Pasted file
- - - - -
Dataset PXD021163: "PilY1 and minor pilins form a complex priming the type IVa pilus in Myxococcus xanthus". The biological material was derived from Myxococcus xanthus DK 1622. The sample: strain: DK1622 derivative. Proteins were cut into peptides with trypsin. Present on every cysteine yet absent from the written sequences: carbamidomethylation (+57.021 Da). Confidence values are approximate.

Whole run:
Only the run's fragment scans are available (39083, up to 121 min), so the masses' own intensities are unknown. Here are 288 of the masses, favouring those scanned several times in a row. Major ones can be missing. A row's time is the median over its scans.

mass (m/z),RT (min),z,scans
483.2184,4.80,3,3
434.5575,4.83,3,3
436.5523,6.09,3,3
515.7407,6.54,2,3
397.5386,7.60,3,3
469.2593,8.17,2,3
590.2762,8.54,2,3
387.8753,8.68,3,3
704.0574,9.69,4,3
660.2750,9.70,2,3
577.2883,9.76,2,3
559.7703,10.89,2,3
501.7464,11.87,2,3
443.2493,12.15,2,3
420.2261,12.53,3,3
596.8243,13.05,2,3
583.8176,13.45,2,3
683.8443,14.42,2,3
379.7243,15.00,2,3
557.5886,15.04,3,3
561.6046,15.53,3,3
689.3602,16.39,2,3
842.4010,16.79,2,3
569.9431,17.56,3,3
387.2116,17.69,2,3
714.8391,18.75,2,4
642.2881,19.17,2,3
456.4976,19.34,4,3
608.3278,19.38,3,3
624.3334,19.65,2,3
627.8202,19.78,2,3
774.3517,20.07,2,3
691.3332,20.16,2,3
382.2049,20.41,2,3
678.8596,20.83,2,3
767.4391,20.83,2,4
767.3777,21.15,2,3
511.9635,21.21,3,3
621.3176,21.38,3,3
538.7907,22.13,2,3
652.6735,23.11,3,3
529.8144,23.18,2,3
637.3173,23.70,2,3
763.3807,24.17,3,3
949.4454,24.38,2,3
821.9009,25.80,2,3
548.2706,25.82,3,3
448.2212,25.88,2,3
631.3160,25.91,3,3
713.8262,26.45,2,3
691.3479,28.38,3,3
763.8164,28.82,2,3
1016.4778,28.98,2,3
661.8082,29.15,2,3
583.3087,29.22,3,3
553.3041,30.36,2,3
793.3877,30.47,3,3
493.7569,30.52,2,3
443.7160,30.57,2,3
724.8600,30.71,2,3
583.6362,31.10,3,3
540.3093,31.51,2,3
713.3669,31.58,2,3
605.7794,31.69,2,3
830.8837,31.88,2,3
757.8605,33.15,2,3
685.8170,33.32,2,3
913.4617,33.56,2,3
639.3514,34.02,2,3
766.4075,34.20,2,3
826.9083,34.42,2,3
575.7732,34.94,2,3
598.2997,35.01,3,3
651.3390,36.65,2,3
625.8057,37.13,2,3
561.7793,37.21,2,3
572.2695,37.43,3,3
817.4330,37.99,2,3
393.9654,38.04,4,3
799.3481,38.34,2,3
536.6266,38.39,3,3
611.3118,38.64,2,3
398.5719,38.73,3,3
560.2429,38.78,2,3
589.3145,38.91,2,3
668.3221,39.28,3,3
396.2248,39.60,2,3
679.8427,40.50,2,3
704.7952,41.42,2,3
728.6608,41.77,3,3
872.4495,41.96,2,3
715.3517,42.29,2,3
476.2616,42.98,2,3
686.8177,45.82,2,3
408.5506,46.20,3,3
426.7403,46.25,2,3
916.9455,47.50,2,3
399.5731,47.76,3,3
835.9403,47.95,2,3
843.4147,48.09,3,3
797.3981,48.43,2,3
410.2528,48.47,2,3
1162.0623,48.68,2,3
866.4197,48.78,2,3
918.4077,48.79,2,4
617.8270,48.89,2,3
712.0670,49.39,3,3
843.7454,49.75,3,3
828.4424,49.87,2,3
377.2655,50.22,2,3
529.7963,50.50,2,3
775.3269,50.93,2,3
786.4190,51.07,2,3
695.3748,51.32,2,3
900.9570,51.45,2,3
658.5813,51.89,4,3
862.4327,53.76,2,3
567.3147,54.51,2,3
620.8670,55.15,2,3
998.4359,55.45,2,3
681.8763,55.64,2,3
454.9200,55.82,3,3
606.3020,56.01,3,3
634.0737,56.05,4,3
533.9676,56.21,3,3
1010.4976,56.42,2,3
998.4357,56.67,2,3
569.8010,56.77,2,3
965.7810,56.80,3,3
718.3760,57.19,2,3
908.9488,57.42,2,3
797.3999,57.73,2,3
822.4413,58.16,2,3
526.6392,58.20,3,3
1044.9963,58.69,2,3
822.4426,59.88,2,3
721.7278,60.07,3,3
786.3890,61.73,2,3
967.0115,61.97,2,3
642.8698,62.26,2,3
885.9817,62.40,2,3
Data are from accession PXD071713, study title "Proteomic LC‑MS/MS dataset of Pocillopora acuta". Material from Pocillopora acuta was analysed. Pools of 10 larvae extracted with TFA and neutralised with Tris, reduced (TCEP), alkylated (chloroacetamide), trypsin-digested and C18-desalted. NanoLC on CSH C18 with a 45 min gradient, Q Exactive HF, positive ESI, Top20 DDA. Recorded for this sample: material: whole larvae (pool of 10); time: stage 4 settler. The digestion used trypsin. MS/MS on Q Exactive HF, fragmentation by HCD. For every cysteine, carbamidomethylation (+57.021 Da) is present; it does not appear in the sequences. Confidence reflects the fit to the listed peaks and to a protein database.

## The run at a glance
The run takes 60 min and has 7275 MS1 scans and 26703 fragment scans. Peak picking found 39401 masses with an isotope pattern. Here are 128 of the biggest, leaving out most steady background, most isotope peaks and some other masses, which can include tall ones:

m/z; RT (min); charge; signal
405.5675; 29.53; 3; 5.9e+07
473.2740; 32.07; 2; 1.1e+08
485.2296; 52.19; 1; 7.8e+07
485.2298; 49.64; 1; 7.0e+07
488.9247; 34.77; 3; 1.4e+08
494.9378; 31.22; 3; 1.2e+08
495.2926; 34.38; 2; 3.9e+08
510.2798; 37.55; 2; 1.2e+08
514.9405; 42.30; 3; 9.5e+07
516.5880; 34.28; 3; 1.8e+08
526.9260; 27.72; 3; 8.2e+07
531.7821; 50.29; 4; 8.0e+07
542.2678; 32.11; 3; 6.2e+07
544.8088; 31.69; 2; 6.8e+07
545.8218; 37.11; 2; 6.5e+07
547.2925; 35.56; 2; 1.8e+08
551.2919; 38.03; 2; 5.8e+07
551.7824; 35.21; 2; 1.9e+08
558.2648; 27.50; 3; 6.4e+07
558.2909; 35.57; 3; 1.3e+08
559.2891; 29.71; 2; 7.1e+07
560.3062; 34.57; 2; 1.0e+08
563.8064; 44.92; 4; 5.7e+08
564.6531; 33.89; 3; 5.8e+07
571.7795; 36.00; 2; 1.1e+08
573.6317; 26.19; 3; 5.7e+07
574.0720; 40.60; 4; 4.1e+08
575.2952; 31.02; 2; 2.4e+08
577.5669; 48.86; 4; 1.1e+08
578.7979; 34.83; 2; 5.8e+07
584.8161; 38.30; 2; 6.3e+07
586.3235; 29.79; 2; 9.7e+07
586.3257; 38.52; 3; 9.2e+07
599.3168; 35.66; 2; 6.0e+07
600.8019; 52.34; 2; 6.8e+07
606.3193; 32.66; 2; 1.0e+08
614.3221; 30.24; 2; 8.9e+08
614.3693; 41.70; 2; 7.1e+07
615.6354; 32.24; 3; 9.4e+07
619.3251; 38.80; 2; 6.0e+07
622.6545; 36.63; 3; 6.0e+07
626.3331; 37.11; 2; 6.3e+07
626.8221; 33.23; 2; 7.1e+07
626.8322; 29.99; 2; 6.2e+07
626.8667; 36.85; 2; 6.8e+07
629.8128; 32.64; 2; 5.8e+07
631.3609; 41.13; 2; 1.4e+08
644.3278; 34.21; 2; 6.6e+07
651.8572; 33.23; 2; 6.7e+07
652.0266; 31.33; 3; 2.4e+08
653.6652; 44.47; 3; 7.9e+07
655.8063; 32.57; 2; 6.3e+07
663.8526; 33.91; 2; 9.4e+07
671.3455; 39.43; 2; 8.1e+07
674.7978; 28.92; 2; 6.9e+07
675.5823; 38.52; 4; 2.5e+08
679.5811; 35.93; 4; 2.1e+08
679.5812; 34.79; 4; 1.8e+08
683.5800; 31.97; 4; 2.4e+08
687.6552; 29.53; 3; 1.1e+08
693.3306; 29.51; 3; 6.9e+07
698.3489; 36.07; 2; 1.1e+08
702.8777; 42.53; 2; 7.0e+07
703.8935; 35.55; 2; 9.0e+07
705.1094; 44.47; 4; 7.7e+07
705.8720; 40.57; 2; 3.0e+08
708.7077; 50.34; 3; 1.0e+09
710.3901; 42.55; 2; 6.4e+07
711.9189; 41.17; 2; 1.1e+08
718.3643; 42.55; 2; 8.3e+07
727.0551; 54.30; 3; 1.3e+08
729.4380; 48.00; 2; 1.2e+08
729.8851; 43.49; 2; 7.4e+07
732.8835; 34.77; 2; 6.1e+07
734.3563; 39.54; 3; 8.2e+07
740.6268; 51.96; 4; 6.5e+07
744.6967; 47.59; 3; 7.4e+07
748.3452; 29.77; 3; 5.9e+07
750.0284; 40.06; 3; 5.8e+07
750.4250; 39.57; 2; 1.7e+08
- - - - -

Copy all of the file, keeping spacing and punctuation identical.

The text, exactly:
Dataset PXD021163: "PilY1 and minor pilins form a complex priming the type IVa pilus in Myxococcus xanthus". The biological material was derived from Myxococcus xanthus DK 1622. The sample: strain: DK1622 derivative. Proteins were cut into peptides with trypsin. Present on every cysteine yet absent from the written sequences: carbamidomethylation (+57.021 Da). Confidence values are approximate.

Whole run:
Only the run's fragment scans are available (39083, up to 121 min), so the masses' own intensities are unknown. Here are 288 of the masses, favouring those scanned several times in a row. Major ones can be missing. A row's time is the median over its scans.

mass (m/z),RT (min),z,scans
483.2184,4.80,3,3
434.5575,4.83,3,3
436.5523,6.09,3,3
515.7407,6.54,2,3
397.5386,7.60,3,3
469.2593,8.17,2,3
590.2762,8.54,2,3
387.8753,8.68,3,3
704.0574,9.69,4,3
660.2750,9.70,2,3
577.2883,9.76,2,3
559.7703,10.89,2,3
501.7464,11.87,2,3
443.2493,12.15,2,3
420.2261,12.53,3,3
596.8243,13.05,2,3
583.8176,13.45,2,3
683.8443,14.42,2,3
379.7243,15.00,2,3
557.5886,15.04,3,3
561.6046,15.53,3,3
689.3602,16.39,2,3
842.4010,16.79,2,3
569.9431,17.56,3,3
387.2116,17.69,2,3
714.8391,18.75,2,4
642.2881,19.17,2,3
456.4976,19.34,4,3
608.3278,19.38,3,3
624.3334,19.65,2,3
627.8202,19.78,2,3
774.3517,20.07,2,3
691.3332,20.16,2,3
382.2049,20.41,2,3
678.8596,20.83,2,3
767.4391,20.83,2,4
767.3777,21.15,2,3
511.9635,21.21,3,3
621.3176,21.38,3,3
538.7907,22.13,2,3
652.6735,23.11,3,3
529.8144,23.18,2,3
637.3173,23.70,2,3
763.3807,24.17,3,3
949.4454,24.38,2,3
821.9009,25.80,2,3
548.2706,25.82,3,3
448.2212,25.88,2,3
631.3160,25.91,3,3
713.8262,26.45,2,3
691.3479,28.38,3,3
763.8164,28.82,2,3
1016.4778,28.98,2,3
661.8082,29.15,2,3
583.3087,29.22,3,3
553.3041,30.36,2,3
793.3877,30.47,3,3
493.7569,30.52,2,3
443.7160,30.57,2,3
724.8600,30.71,2,3
583.6362,31.10,3,3
540.3093,31.51,2,3
713.3669,31.58,2,3
605.7794,31.69,2,3
830.8837,31.88,2,3
757.8605,33.15,2,3
685.8170,33.32,2,3
913.4617,33.56,2,3
639.3514,34.02,2,3
766.4075,34.20,2,3
826.9083,34.42,2,3
575.7732,34.94,2,3
598.2997,35.01,3,3
651.3390,36.65,2,3
625.8057,37.13,2,3
561.7793,37.21,2,3
572.2695,37.43,3,3
817.4330,37.99,2,3
393.9654,38.04,4,3
799.3481,38.34,2,3
536.6266,38.39,3,3
611.3118,38.64,2,3
398.5719,38.73,3,3
560.2429,38.78,2,3
589.3145,38.91,2,3
668.3221,39.28,3,3
396.2248,39.60,2,3
679.8427,40.50,2,3
704.7952,41.42,2,3
728.6608,41.77,3,3
872.4495,41.96,2,3
715.3517,42.29,2,3
476.2616,42.98,2,3
686.8177,45.82,2,3
408.5506,46.20,3,3
426.7403,46.25,2,3
916.9455,47.50,2,3
399.5731,47.76,3,3
835.9403,47.95,2,3
843.4147,48.09,3,3
797.3981,48.43,2,3
410.2528,48.47,2,3
1162.0623,48.68,2,3
866.4197,48.78,2,3
918.4077,48.79,2,4
617.8270,48.89,2,3
712.0670,49.39,3,3
843.7454,49.75,3,3
828.4424,49.87,2,3
377.2655,50.22,2,3
529.7963,50.50,2,3
775.3269,50.93,2,3
786.4190,51.07,2,3
695.3748,51.32,2,3
900.9570,51.45,2,3
658.5813,51.89,4,3
862.4327,53.76,2,3
567.3147,54.51,2,3
620.8670,55.15,2,3
998.4359,55.45,2,3
681.8763,55.64,2,3
454.9200,55.82,3,3
606.3020,56.01,3,3
634.0737,56.05,4,3
533.9676,56.21,3,3
1010.4976,56.42,2,3
998.4357,56.67,2,3
569.8010,56.77,2,3
965.7810,56.80,3,3
718.3760,57.19,2,3
908.9488,57.42,2,3
797.3999,57.73,2,3
822.4413,58.16,2,3
526.6392,58.20,3,3
1044.9963,58.69,2,3
822.4426,59.88,2,3
721.7278,60.07,3,3
786.3890,61.73,2,3
967.0115,61.97,2,3
642.8698,62.26,2,3
885.9817,62.40,2,3
Data are from accession PXD071713, study title "Proteomic LC‑MS/MS dataset of Pocillopora acuta". Material from Pocillopora acuta was analysed. Pools of 10 larvae extracted with TFA and neutralised with Tris, reduced (TCEP), alkylated (chloroacetamide), trypsin-digested and C18-desalted. NanoLC on CSH C18 with a 45 min gradient, Q Exactive HF, positive ESI, Top20 DDA. Recorded for this sample: material: whole larvae (pool of 10); time: stage 4 settler. The digestion used trypsin. MS/MS on Q Exactive HF, fragmentation by HCD. For every cysteine, carbamidomethylation (+57.021 Da) is present; it does not appear in the sequences. Confidence reflects the fit to the listed peaks and to a protein database.

## The run at a glance
The run takes 60 min and has 7275 MS1 scans and 26703 fragment scans. Peak picking found 39401 masses with an isotope pattern. Here are 128 of the biggest, leaving out most steady background, most isotope peaks and some other masses, which can include tall ones:

m/z; RT (min); charge; signal
405.5675; 29.53; 3; 5.9e+07
473.2740; 32.07; 2; 1.1e+08
485.2296; 52.19; 1; 7.8e+07
485.2298; 49.64; 1; 7.0e+07
488.9247; 34.77; 3; 1.4e+08
494.9378; 31.22; 3; 1.2e+08
495.2926; 34.38; 2; 3.9e+08
510.2798; 37.55; 2; 1.2e+08
514.9405; 42.30; 3; 9.5e+07
516.5880; 34.28; 3; 1.8e+08
526.9260; 27.72; 3; 8.2e+07
531.7821; 50.29; 4; 8.0e+07
542.2678; 32.11; 3; 6.2e+07
544.8088; 31.69; 2; 6.8e+07
545.8218; 37.11; 2; 6.5e+07
547.2925; 35.56; 2; 1.8e+08
551.2919; 38.03; 2; 5.8e+07
551.7824; 35.21; 2; 1.9e+08
558.2648; 27.50; 3; 6.4e+07
558.2909; 35.57; 3; 1.3e+08
559.2891; 29.71; 2; 7.1e+07
560.3062; 34.57; 2; 1.0e+08
563.8064; 44.92; 4; 5.7e+08
564.6531; 33.89; 3; 5.8e+07
571.7795; 36.00; 2; 1.1e+08
573.6317; 26.19; 3; 5.7e+07
574.0720; 40.60; 4; 4.1e+08
575.2952; 31.02; 2; 2.4e+08
577.5669; 48.86; 4; 1.1e+08
578.7979; 34.83; 2; 5.8e+07
584.8161; 38.30; 2; 6.3e+07
586.3235; 29.79; 2; 9.7e+07
586.3257; 38.52; 3; 9.2e+07
599.3168; 35.66; 2; 6.0e+07
600.8019; 52.34; 2; 6.8e+07
606.3193; 32.66; 2; 1.0e+08
614.3221; 30.24; 2; 8.9e+08
614.3693; 41.70; 2; 7.1e+07
615.6354; 32.24; 3; 9.4e+07
619.3251; 38.80; 2; 6.0e+07
622.6545; 36.63; 3; 6.0e+07
626.3331; 37.11; 2; 6.3e+07
626.8221; 33.23; 2; 7.1e+07
626.8322; 29.99; 2; 6.2e+07
626.8667; 36.85; 2; 6.8e+07
629.8128; 32.64; 2; 5.8e+07
631.3609; 41.13; 2; 1.4e+08
644.3278; 34.21; 2; 6.6e+07
651.8572; 33.23; 2; 6.7e+07
652.0266; 31.33; 3; 2.4e+08
653.6652; 44.47; 3; 7.9e+07
655.8063; 32.57; 2; 6.3e+07
663.8526; 33.91; 2; 9.4e+07
671.3455; 39.43; 2; 8.1e+07
674.7978; 28.92; 2; 6.9e+07
675.5823; 38.52; 4; 2.5e+08
679.5811; 35.93; 4; 2.1e+08
679.5812; 34.79; 4; 1.8e+08
683.5800; 31.97; 4; 2.4e+08
687.6552; 29.53; 3; 1.1e+08
693.3306; 29.51; 3; 6.9e+07
698.3489; 36.07; 2; 1.1e+08
702.8777; 42.53; 2; 7.0e+07
703.8935; 35.55; 2; 9.0e+07
705.1094; 44.47; 4; 7.7e+07
705.8720; 40.57; 2; 3.0e+08
708.7077; 50.34; 3; 1.0e+09
710.3901; 42.55; 2; 6.4e+07
711.9189; 41.17; 2; 1.1e+08
718.3643; 42.55; 2; 8.3e+07
727.0551; 54.30; 3; 1.3e+08
729.4380; 48.00; 2; 1.2e+08
729.8851; 43.49; 2; 7.4e+07
732.8835; 34.77; 2; 6.1e+07
734.3563; 39.54; 3; 8.2e+07
740.6268; 51.96; 4; 6.5e+07
744.6967; 47.59; 3; 7.4e+07
748.3452; 29.77; 3; 5.9e+07
750.0284; 40.06; 3; 5.8e+07
750.4250; 39.57; 2; 1.7e+08